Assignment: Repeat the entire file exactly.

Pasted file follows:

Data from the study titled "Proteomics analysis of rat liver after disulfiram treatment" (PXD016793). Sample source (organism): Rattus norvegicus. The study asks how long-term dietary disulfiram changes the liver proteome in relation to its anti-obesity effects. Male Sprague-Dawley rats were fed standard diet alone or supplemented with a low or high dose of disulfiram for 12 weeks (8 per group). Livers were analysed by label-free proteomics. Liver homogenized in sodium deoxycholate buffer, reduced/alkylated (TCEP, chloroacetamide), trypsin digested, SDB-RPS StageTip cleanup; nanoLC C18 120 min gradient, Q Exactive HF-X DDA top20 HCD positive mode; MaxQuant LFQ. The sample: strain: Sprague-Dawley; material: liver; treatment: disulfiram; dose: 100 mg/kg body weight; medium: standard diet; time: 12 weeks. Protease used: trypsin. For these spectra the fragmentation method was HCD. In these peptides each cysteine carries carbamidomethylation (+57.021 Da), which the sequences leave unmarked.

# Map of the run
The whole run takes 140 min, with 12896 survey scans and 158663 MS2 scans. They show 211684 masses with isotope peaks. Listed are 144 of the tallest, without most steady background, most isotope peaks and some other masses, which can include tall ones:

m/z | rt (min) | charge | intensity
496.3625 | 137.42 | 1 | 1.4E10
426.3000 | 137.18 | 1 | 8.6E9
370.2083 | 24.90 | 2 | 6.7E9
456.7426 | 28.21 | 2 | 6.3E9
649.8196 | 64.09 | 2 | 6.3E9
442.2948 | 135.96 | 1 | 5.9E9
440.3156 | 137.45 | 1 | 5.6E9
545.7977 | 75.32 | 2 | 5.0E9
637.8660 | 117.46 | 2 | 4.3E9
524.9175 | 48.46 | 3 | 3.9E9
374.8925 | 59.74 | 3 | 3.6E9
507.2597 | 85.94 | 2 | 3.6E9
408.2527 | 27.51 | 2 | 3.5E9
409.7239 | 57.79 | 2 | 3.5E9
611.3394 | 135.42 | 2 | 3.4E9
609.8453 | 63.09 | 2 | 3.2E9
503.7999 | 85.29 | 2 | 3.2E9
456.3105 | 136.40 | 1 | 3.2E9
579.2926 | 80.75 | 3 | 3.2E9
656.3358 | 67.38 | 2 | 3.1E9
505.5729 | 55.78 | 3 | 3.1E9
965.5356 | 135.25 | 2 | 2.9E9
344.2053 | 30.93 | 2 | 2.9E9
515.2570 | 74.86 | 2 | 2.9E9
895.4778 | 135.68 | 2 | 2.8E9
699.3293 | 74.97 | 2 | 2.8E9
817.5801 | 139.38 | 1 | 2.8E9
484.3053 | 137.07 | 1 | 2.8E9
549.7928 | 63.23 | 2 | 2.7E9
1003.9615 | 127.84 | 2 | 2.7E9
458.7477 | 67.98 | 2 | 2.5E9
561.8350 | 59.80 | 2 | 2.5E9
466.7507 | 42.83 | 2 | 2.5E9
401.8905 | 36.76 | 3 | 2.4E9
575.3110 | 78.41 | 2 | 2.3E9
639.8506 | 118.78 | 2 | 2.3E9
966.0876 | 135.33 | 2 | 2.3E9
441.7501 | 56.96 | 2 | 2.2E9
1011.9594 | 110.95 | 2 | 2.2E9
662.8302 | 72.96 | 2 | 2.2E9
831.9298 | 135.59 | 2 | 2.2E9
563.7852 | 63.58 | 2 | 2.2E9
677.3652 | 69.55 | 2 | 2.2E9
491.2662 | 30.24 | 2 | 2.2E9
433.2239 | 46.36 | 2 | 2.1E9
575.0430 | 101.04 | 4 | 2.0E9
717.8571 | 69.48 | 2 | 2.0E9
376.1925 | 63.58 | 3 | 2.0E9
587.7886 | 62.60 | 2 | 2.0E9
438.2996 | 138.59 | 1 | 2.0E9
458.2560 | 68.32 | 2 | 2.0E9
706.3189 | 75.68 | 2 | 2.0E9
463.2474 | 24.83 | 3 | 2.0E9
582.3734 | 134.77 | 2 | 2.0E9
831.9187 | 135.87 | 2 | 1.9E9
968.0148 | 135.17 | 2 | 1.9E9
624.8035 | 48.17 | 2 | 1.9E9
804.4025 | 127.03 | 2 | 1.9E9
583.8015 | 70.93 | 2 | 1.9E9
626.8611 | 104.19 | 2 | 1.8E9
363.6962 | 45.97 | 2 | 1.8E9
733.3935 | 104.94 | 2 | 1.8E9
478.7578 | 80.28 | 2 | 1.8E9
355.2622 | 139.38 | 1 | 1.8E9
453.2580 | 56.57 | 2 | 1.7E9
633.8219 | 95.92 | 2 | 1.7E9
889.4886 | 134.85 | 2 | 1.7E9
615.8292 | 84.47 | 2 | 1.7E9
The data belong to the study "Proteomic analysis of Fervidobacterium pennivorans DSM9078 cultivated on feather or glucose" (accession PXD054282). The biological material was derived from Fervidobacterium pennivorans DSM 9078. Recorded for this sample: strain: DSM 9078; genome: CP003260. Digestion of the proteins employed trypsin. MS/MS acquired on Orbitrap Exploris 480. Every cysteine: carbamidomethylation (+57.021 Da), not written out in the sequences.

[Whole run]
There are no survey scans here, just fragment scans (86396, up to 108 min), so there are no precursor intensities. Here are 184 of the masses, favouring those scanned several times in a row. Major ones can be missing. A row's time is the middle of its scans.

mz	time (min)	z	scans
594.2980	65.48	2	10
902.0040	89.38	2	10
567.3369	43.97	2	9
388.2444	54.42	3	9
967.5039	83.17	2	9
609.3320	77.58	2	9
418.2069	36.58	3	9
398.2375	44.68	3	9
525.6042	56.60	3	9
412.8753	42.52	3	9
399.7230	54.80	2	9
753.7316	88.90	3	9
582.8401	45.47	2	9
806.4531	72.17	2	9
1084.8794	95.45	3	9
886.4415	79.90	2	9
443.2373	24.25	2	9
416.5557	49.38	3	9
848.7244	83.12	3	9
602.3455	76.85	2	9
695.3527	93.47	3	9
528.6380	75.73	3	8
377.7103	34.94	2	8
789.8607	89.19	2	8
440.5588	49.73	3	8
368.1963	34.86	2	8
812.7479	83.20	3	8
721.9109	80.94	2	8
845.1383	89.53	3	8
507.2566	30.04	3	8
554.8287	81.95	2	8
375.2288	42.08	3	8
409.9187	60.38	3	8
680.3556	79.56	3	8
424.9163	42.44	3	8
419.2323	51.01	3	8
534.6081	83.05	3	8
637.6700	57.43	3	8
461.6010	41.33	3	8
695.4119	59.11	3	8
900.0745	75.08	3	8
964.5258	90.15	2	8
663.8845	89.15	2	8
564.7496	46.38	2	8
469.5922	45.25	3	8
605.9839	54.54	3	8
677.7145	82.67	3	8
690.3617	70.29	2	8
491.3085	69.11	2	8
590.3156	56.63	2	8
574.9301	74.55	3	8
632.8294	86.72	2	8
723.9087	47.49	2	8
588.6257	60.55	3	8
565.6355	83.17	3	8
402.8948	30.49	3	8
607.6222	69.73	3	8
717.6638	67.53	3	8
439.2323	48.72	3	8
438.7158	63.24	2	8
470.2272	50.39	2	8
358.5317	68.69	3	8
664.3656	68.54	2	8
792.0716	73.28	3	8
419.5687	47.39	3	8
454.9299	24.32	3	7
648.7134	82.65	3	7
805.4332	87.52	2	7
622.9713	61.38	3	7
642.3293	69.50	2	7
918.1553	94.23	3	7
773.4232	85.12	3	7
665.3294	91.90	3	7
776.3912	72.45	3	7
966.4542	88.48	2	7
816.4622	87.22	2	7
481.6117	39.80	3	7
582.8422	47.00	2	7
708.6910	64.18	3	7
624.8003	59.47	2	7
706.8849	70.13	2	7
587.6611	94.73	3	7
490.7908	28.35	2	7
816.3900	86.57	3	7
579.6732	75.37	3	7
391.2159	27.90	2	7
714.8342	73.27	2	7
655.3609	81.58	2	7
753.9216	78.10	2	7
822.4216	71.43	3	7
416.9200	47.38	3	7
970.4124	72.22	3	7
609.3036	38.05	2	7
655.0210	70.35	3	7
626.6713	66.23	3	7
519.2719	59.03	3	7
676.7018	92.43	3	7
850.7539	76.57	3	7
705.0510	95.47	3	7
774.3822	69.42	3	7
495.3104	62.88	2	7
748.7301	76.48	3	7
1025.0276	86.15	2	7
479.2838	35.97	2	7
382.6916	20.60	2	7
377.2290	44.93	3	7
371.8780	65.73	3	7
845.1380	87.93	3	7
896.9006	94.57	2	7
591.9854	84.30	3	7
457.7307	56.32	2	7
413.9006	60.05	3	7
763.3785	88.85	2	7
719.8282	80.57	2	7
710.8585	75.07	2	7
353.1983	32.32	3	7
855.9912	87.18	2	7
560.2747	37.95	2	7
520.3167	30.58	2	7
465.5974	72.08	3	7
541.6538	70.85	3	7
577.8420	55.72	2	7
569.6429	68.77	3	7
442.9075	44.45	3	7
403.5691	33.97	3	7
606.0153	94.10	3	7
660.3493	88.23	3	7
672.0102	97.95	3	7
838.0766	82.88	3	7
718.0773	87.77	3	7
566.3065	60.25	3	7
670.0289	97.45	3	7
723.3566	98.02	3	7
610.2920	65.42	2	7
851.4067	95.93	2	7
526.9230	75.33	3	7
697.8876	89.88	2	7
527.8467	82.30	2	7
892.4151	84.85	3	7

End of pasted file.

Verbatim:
Data from the study titled "Proteomics analysis of rat liver after disulfiram treatment" (PXD016793). Sample source (organism): Rattus norvegicus. The study asks how long-term dietary disulfiram changes the liver proteome in relation to its anti-obesity effects. Male Sprague-Dawley rats were fed standard diet alone or supplemented with a low or high dose of disulfiram for 12 weeks (8 per group). Livers were analysed by label-free proteomics. Liver homogenized in sodium deoxycholate buffer, reduced/alkylated (TCEP, chloroacetamide), trypsin digested, SDB-RPS StageTip cleanup; nanoLC C18 120 min gradient, Q Exactive HF-X DDA top20 HCD positive mode; MaxQuant LFQ. The sample: strain: Sprague-Dawley; material: liver; treatment: disulfiram; dose: 100 mg/kg body weight; medium: standard diet; time: 12 weeks. Protease used: trypsin. For these spectra the fragmentation method was HCD. In these peptides each cysteine carries carbamidomethylation (+57.021 Da), which the sequences leave unmarked.

# Map of the run
The whole run takes 140 min, with 12896 survey scans and 158663 MS2 scans. They show 211684 masses with isotope peaks. Listed are 144 of the tallest, without most steady background, most isotope peaks and some other masses, which can include tall ones:

m/z | rt (min) | charge | intensity
496.3625 | 137.42 | 1 | 1.4E10
426.3000 | 137.18 | 1 | 8.6E9
370.2083 | 24.90 | 2 | 6.7E9
456.7426 | 28.21 | 2 | 6.3E9
649.8196 | 64.09 | 2 | 6.3E9
442.2948 | 135.96 | 1 | 5.9E9
440.3156 | 137.45 | 1 | 5.6E9
545.7977 | 75.32 | 2 | 5.0E9
637.8660 | 117.46 | 2 | 4.3E9
524.9175 | 48.46 | 3 | 3.9E9
374.8925 | 59.74 | 3 | 3.6E9
507.2597 | 85.94 | 2 | 3.6E9
408.2527 | 27.51 | 2 | 3.5E9
409.7239 | 57.79 | 2 | 3.5E9
611.3394 | 135.42 | 2 | 3.4E9
609.8453 | 63.09 | 2 | 3.2E9
503.7999 | 85.29 | 2 | 3.2E9
456.3105 | 136.40 | 1 | 3.2E9
579.2926 | 80.75 | 3 | 3.2E9
656.3358 | 67.38 | 2 | 3.1E9
505.5729 | 55.78 | 3 | 3.1E9
965.5356 | 135.25 | 2 | 2.9E9
344.2053 | 30.93 | 2 | 2.9E9
515.2570 | 74.86 | 2 | 2.9E9
895.4778 | 135.68 | 2 | 2.8E9
699.3293 | 74.97 | 2 | 2.8E9
817.5801 | 139.38 | 1 | 2.8E9
484.3053 | 137.07 | 1 | 2.8E9
549.7928 | 63.23 | 2 | 2.7E9
1003.9615 | 127.84 | 2 | 2.7E9
458.7477 | 67.98 | 2 | 2.5E9
561.8350 | 59.80 | 2 | 2.5E9
466.7507 | 42.83 | 2 | 2.5E9
401.8905 | 36.76 | 3 | 2.4E9
575.3110 | 78.41 | 2 | 2.3E9
639.8506 | 118.78 | 2 | 2.3E9
966.0876 | 135.33 | 2 | 2.3E9
441.7501 | 56.96 | 2 | 2.2E9
1011.9594 | 110.95 | 2 | 2.2E9
662.8302 | 72.96 | 2 | 2.2E9
831.9298 | 135.59 | 2 | 2.2E9
563.7852 | 63.58 | 2 | 2.2E9
677.3652 | 69.55 | 2 | 2.2E9
491.2662 | 30.24 | 2 | 2.2E9
433.2239 | 46.36 | 2 | 2.1E9
575.0430 | 101.04 | 4 | 2.0E9
717.8571 | 69.48 | 2 | 2.0E9
376.1925 | 63.58 | 3 | 2.0E9
587.7886 | 62.60 | 2 | 2.0E9
438.2996 | 138.59 | 1 | 2.0E9
458.2560 | 68.32 | 2 | 2.0E9
706.3189 | 75.68 | 2 | 2.0E9
463.2474 | 24.83 | 3 | 2.0E9
582.3734 | 134.77 | 2 | 2.0E9
831.9187 | 135.87 | 2 | 1.9E9
968.0148 | 135.17 | 2 | 1.9E9
624.8035 | 48.17 | 2 | 1.9E9
804.4025 | 127.03 | 2 | 1.9E9
583.8015 | 70.93 | 2 | 1.9E9
626.8611 | 104.19 | 2 | 1.8E9
363.6962 | 45.97 | 2 | 1.8E9
733.3935 | 104.94 | 2 | 1.8E9
478.7578 | 80.28 | 2 | 1.8E9
355.2622 | 139.38 | 1 | 1.8E9
453.2580 | 56.57 | 2 | 1.7E9
633.8219 | 95.92 | 2 | 1.7E9
889.4886 | 134.85 | 2 | 1.7E9
615.8292 | 84.47 | 2 | 1.7E9
The data belong to the study "Proteomic analysis of Fervidobacterium pennivorans DSM9078 cultivated on feather or glucose" (accession PXD054282). The biological material was derived from Fervidobacterium pennivorans DSM 9078. Recorded for this sample: strain: DSM 9078; genome: CP003260. Digestion of the proteins employed trypsin. MS/MS acquired on Orbitrap Exploris 480. Every cysteine: carbamidomethylation (+57.021 Da), not written out in the sequences.

[Whole run]
There are no survey scans here, just fragment scans (86396, up to 108 min), so there are no precursor intensities. Here are 184 of the masses, favouring those scanned several times in a row. Major ones can be missing. A row's time is the middle of its scans.

mz	time (min)	z	scans
594.2980	65.48	2	10
902.0040	89.38	2	10
567.3369	43.97	2	9
388.2444	54.42	3	9
967.5039	83.17	2	9
609.3320	77.58	2	9
418.2069	36.58	3	9
398.2375	44.68	3	9
525.6042	56.60	3	9
412.8753	42.52	3	9
399.7230	54.80	2	9
753.7316	88.90	3	9
582.8401	45.47	2	9
806.4531	72.17	2	9
1084.8794	95.45	3	9
886.4415	79.90	2	9
443.2373	24.25	2	9
416.5557	49.38	3	9
848.7244	83.12	3	9
602.3455	76.85	2	9
695.3527	93.47	3	9
528.6380	75.73	3	8
377.7103	34.94	2	8
789.8607	89.19	2	8
440.5588	49.73	3	8
368.1963	34.86	2	8
812.7479	83.20	3	8
721.9109	80.94	2	8
845.1383	89.53	3	8
507.2566	30.04	3	8
554.8287	81.95	2	8
375.2288	42.08	3	8
409.9187	60.38	3	8
680.3556	79.56	3	8
424.9163	42.44	3	8
419.2323	51.01	3	8
534.6081	83.05	3	8
637.6700	57.43	3	8
461.6010	41.33	3	8
695.4119	59.11	3	8
900.0745	75.08	3	8
964.5258	90.15	2	8
663.8845	89.15	2	8
564.7496	46.38	2	8
469.5922	45.25	3	8
605.9839	54.54	3	8
677.7145	82.67	3	8
690.3617	70.29	2	8
491.3085	69.11	2	8
590.3156	56.63	2	8
574.9301	74.55	3	8
632.8294	86.72	2	8
723.9087	47.49	2	8
588.6257	60.55	3	8
565.6355	83.17	3	8
402.8948	30.49	3	8
607.6222	69.73	3	8
717.6638	67.53	3	8
439.2323	48.72	3	8
438.7158	63.24	2	8
470.2272	50.39	2	8
358.5317	68.69	3	8
664.3656	68.54	2	8
792.0716	73.28	3	8
419.5687	47.39	3	8
454.9299	24.32	3	7
648.7134	82.65	3	7
805.4332	87.52	2	7
622.9713	61.38	3	7
642.3293	69.50	2	7
918.1553	94.23	3	7
773.4232	85.12	3	7
665.3294	91.90	3	7
776.3912	72.45	3	7
966.4542	88.48	2	7
816.4622	87.22	2	7
481.6117	39.80	3	7
582.8422	47.00	2	7
708.6910	64.18	3	7
624.8003	59.47	2	7
706.8849	70.13	2	7
587.6611	94.73	3	7
490.7908	28.35	2	7
816.3900	86.57	3	7
579.6732	75.37	3	7
391.2159	27.90	2	7
714.8342	73.27	2	7
655.3609	81.58	2	7
753.9216	78.10	2	7
822.4216	71.43	3	7
416.9200	47.38	3	7
970.4124	72.22	3	7
609.3036	38.05	2	7
655.0210	70.35	3	7
626.6713	66.23	3	7
519.2719	59.03	3	7
676.7018	92.43	3	7
850.7539	76.57	3	7
705.0510	95.47	3	7
774.3822	69.42	3	7
495.3104	62.88	2	7
748.7301	76.48	3	7
1025.0276	86.15	2	7
479.2838	35.97	2	7
382.6916	20.60	2	7
377.2290	44.93	3	7
371.8780	65.73	3	7
845.1380	87.93	3	7
896.9006	94.57	2	7
591.9854	84.30	3	7
457.7307	56.32	2	7
413.9006	60.05	3	7
763.3785	88.85	2	7
719.8282	80.57	2	7
710.8585	75.07	2	7
353.1983	32.32	3	7
855.9912	87.18	2	7
560.2747	37.95	2	7
520.3167	30.58	2	7
465.5974	72.08	3	7
541.6538	70.85	3	7
577.8420	55.72	2	7
569.6429	68.77	3	7
442.9075	44.45	3	7
403.5691	33.97	3	7
606.0153	94.10	3	7
660.3493	88.23	3	7
672.0102	97.95	3	7
838.0766	82.88	3	7
718.0773	87.77	3	7
566.3065	60.25	3	7
670.0289	97.45	3	7
723.3566	98.02	3	7
610.2920	65.42	2	7
851.4067	95.93	2	7
526.9230	75.33	3	7
697.8876	89.88	2	7
527.8467	82.30	2	7
892.4151	84.85	3	7